yea, it is important to go. sigh. if you look below at biogal’s amazing comment, you will see that i better gyno world is possible!

  13. Hola!

    What a fantastic column! This is SO exciting! Now, I was just writing a wee thing for my supervisor the other day (I used ‘personal is political’ and genderfuck in it – I haven’t heard a response yet – eek!) and I went off on a tangent about the heternormative development of gynae practices and policies. How if women had been instrumental in the development, we wouldn’t have to be flat on our backs and/or in stirrups, feeling prone, vulnerable and violated. There would be some power given to the woman being examined whereby she had the upper hand. I suggested some sort of tennis umpire’s chair where the woman could be sat normally in a gown and the doctor would have to be disadvantaged by having to step down into a mechanics-style inspection pit beneath to look up and check all was okay via a hole in the seat! I think they used a chair like this to check one of the Popes was not a girl…maybe that one is still kicking around somewhere for me to steal the design and run off to the Patent Office!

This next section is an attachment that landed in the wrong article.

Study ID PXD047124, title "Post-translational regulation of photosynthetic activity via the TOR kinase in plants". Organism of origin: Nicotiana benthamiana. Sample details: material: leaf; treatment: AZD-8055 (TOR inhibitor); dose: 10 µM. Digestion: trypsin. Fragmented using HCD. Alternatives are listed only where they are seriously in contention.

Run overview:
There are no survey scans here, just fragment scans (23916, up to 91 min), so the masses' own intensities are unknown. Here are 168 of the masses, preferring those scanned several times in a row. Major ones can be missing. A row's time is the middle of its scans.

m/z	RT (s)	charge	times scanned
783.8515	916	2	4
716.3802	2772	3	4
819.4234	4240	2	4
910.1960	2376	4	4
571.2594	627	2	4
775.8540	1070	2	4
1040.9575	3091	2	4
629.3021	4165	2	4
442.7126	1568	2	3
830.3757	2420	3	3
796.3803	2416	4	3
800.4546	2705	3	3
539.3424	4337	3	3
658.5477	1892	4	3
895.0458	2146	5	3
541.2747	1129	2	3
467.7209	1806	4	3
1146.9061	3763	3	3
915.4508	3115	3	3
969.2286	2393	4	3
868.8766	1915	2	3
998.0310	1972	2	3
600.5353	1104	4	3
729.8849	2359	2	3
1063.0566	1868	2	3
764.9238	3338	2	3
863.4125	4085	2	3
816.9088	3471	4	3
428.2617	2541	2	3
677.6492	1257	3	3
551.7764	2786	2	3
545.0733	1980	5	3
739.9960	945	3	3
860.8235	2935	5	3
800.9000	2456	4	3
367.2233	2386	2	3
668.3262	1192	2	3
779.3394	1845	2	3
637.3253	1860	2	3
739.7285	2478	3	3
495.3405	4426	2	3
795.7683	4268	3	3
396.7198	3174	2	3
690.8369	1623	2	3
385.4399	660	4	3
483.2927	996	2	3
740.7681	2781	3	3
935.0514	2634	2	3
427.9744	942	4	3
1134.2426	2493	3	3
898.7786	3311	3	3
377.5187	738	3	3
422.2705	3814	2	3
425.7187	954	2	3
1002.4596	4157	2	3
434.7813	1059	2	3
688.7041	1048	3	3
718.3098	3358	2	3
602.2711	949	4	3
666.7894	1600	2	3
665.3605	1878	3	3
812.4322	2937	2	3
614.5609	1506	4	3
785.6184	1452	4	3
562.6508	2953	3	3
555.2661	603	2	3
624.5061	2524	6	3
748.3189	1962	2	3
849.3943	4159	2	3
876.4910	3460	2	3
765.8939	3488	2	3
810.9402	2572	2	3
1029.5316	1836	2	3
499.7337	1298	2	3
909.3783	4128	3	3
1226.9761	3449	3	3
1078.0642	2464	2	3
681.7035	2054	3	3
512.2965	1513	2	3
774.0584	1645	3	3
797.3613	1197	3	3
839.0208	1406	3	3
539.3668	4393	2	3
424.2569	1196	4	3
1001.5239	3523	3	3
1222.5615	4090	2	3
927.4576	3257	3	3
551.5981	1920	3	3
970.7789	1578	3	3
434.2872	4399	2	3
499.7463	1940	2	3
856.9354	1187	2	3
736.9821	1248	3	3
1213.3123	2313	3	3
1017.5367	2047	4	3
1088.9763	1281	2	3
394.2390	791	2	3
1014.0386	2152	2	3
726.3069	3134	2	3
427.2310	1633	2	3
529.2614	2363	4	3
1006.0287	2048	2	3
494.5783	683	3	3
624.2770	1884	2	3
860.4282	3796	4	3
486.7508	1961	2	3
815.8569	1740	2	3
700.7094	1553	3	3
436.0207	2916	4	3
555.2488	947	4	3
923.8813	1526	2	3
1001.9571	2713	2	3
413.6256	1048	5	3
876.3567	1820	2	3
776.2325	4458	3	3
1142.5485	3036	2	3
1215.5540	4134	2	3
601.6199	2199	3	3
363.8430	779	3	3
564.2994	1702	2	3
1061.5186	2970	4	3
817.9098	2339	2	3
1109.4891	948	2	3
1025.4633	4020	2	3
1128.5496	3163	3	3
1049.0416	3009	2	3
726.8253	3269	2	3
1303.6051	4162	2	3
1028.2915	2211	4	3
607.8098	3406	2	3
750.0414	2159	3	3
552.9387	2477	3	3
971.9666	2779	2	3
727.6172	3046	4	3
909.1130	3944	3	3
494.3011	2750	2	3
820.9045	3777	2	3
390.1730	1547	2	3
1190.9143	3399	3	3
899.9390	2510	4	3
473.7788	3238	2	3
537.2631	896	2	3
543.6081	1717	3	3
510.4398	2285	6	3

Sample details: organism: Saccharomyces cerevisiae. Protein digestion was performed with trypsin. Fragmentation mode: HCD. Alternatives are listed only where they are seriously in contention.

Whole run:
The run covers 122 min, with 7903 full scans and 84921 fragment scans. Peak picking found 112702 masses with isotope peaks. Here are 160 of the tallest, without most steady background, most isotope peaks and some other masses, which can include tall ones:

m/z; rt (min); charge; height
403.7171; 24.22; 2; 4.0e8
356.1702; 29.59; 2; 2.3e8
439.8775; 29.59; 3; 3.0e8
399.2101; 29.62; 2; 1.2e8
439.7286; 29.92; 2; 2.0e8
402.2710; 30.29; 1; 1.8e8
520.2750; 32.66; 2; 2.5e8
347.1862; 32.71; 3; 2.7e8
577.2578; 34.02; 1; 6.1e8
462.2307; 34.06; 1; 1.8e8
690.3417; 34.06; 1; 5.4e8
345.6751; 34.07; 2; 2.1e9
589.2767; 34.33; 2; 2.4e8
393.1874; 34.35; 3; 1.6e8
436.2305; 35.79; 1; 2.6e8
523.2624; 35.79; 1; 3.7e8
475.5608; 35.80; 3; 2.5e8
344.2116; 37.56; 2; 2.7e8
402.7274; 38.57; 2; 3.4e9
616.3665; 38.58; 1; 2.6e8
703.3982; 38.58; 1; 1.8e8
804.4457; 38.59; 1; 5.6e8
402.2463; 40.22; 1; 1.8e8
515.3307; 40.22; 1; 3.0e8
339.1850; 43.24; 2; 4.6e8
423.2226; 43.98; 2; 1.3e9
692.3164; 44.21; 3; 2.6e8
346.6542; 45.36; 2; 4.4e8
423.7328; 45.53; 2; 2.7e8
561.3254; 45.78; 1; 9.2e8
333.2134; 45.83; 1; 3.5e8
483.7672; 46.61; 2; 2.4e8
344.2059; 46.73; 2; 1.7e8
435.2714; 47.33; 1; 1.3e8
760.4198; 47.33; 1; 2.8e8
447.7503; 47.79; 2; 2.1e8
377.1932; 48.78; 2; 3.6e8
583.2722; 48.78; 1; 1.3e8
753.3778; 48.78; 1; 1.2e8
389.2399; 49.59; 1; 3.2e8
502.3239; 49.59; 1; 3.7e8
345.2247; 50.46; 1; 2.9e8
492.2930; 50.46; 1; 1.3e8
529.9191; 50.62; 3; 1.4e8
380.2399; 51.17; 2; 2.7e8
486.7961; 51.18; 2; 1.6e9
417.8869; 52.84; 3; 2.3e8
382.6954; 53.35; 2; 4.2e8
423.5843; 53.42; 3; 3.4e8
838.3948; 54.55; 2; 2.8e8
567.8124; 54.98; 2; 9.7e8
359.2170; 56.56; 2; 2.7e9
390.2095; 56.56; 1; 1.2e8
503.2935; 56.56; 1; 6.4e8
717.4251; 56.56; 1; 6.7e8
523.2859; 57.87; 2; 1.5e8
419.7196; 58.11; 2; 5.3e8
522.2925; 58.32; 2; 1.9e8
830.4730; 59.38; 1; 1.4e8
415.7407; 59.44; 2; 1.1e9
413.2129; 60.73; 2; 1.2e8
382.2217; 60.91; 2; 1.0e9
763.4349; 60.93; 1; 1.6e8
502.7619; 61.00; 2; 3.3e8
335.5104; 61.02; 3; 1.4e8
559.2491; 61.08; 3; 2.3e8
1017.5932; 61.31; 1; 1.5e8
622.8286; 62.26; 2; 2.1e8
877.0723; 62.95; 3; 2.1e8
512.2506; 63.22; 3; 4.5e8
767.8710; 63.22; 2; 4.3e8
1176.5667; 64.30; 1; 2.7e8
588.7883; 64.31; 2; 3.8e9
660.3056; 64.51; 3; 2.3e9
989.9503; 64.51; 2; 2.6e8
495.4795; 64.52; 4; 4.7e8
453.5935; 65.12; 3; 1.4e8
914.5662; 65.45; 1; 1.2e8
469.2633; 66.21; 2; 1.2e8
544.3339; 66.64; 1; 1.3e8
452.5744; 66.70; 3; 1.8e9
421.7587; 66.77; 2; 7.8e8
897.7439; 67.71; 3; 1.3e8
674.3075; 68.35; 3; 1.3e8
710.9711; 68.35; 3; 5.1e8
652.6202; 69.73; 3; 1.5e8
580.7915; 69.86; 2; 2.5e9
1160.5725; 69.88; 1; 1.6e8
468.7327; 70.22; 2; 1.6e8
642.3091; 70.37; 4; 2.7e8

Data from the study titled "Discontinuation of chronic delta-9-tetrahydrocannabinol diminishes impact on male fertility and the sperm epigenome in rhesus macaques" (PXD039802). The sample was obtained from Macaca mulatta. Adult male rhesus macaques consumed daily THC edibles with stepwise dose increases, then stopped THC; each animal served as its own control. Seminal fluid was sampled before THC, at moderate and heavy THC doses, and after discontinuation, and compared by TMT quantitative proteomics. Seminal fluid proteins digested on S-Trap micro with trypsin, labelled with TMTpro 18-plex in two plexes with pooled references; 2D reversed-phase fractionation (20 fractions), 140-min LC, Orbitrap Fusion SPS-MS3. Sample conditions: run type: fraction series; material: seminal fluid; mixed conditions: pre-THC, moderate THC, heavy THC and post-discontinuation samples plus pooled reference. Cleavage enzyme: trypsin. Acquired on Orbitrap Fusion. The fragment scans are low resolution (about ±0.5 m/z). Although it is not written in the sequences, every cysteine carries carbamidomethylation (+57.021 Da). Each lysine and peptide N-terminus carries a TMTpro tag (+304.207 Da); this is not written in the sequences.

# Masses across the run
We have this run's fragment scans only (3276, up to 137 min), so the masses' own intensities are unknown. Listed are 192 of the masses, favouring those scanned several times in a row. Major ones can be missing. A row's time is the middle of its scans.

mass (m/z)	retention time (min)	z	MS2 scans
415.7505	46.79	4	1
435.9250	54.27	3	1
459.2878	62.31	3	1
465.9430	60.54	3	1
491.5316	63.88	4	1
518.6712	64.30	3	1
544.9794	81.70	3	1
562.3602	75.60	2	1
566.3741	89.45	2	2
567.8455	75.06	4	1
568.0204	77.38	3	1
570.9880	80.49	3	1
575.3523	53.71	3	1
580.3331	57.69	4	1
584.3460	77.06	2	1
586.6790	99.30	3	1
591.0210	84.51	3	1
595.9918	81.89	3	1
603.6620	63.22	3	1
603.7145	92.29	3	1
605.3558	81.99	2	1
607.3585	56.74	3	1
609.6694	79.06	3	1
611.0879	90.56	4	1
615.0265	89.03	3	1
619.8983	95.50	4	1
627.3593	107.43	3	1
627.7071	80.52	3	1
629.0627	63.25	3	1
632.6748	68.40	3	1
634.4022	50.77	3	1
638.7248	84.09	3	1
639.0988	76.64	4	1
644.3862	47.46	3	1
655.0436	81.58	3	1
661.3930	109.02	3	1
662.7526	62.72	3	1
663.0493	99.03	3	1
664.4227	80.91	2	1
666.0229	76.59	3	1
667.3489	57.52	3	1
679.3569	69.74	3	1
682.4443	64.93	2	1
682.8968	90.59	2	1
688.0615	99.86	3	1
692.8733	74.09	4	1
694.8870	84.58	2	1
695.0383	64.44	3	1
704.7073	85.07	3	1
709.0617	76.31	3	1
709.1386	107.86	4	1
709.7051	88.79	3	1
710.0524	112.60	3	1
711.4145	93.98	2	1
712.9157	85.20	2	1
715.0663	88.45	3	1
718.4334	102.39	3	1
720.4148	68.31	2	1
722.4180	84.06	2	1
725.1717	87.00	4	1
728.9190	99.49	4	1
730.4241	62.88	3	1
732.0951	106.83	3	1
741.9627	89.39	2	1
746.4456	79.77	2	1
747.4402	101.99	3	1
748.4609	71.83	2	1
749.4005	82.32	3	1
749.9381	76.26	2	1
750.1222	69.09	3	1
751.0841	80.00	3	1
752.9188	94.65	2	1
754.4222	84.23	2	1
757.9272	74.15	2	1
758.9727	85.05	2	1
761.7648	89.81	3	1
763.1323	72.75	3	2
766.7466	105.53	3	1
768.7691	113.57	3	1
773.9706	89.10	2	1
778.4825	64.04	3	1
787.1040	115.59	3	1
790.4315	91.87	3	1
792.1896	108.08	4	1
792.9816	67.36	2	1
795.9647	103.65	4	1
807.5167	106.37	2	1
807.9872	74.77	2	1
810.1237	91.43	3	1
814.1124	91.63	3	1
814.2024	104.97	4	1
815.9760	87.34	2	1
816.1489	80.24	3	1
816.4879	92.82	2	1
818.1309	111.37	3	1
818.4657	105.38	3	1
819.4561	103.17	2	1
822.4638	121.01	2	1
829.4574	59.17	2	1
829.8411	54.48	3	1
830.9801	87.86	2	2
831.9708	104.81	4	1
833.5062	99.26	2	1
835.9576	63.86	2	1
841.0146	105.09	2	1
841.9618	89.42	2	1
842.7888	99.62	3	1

Anyway, I’m glad you and Riese are thinking about these things – it makes me feel less like a weirdo to be writing about it, too!

    Looking forward to the next installment…

    Big Love.

    • dear biogal,
      OMG! this is amazing, absolutely amazing. i am bringing this tennis umpire chair suggestion forth to my gyno. genius.

      also, i am going to start using genderfuck in all my sentences.

      love
      xxoo

    • Hi PoetInPA:
      thank you so much for your kind words! i totally don’t feel that way–so to hear that…it’s like…blush blush!
      do stop by daily!

      xxoo
      natalie

  14. Ohh yay! Hello. 🙂

    I’m quite excited for your section.
    I’m kinda sorta Quaker-ish, I go to a Quaker school.
    (Like Obama’s kids, but a less preppy/exclusive one)
    I’m totally into the social justice aspect of things…
    (Especially if it sheds light on LGBT rights and such.)
    😛 This probably sounds fruity, but we even dedicate a day at school for these sorts of issues, we call it “peace and social justice day.”

    Anywho, can’t wait to hear more!

  15. NAT! this is wunderbar and super-cool all at once…i love that your particular brand of intelligent humor is out on the internet for all to read, be stimulated by and enjoy…:)…am looking forward to more.
    on the whole gyno thing, heteros have pretty daunting experiences as well, i imagine, or maybe i am the only one.
    the less said about it the better but i ask u to imagine a 2o-something virgin (fresh off the boat from india) being forced to go through a pelvic exam because she needed birth control for a hormonal condition. wai? bcos in KS (where my boat had docked) they can only prescribe birth control if u have one of those exams, even though they test is only necessary if u are sexually active. GAR!
    looking forward to reading mooooo’re and seeing u when u get back here!
    love the hot pink wig btw…blog away, sista!
    tangerine_hornet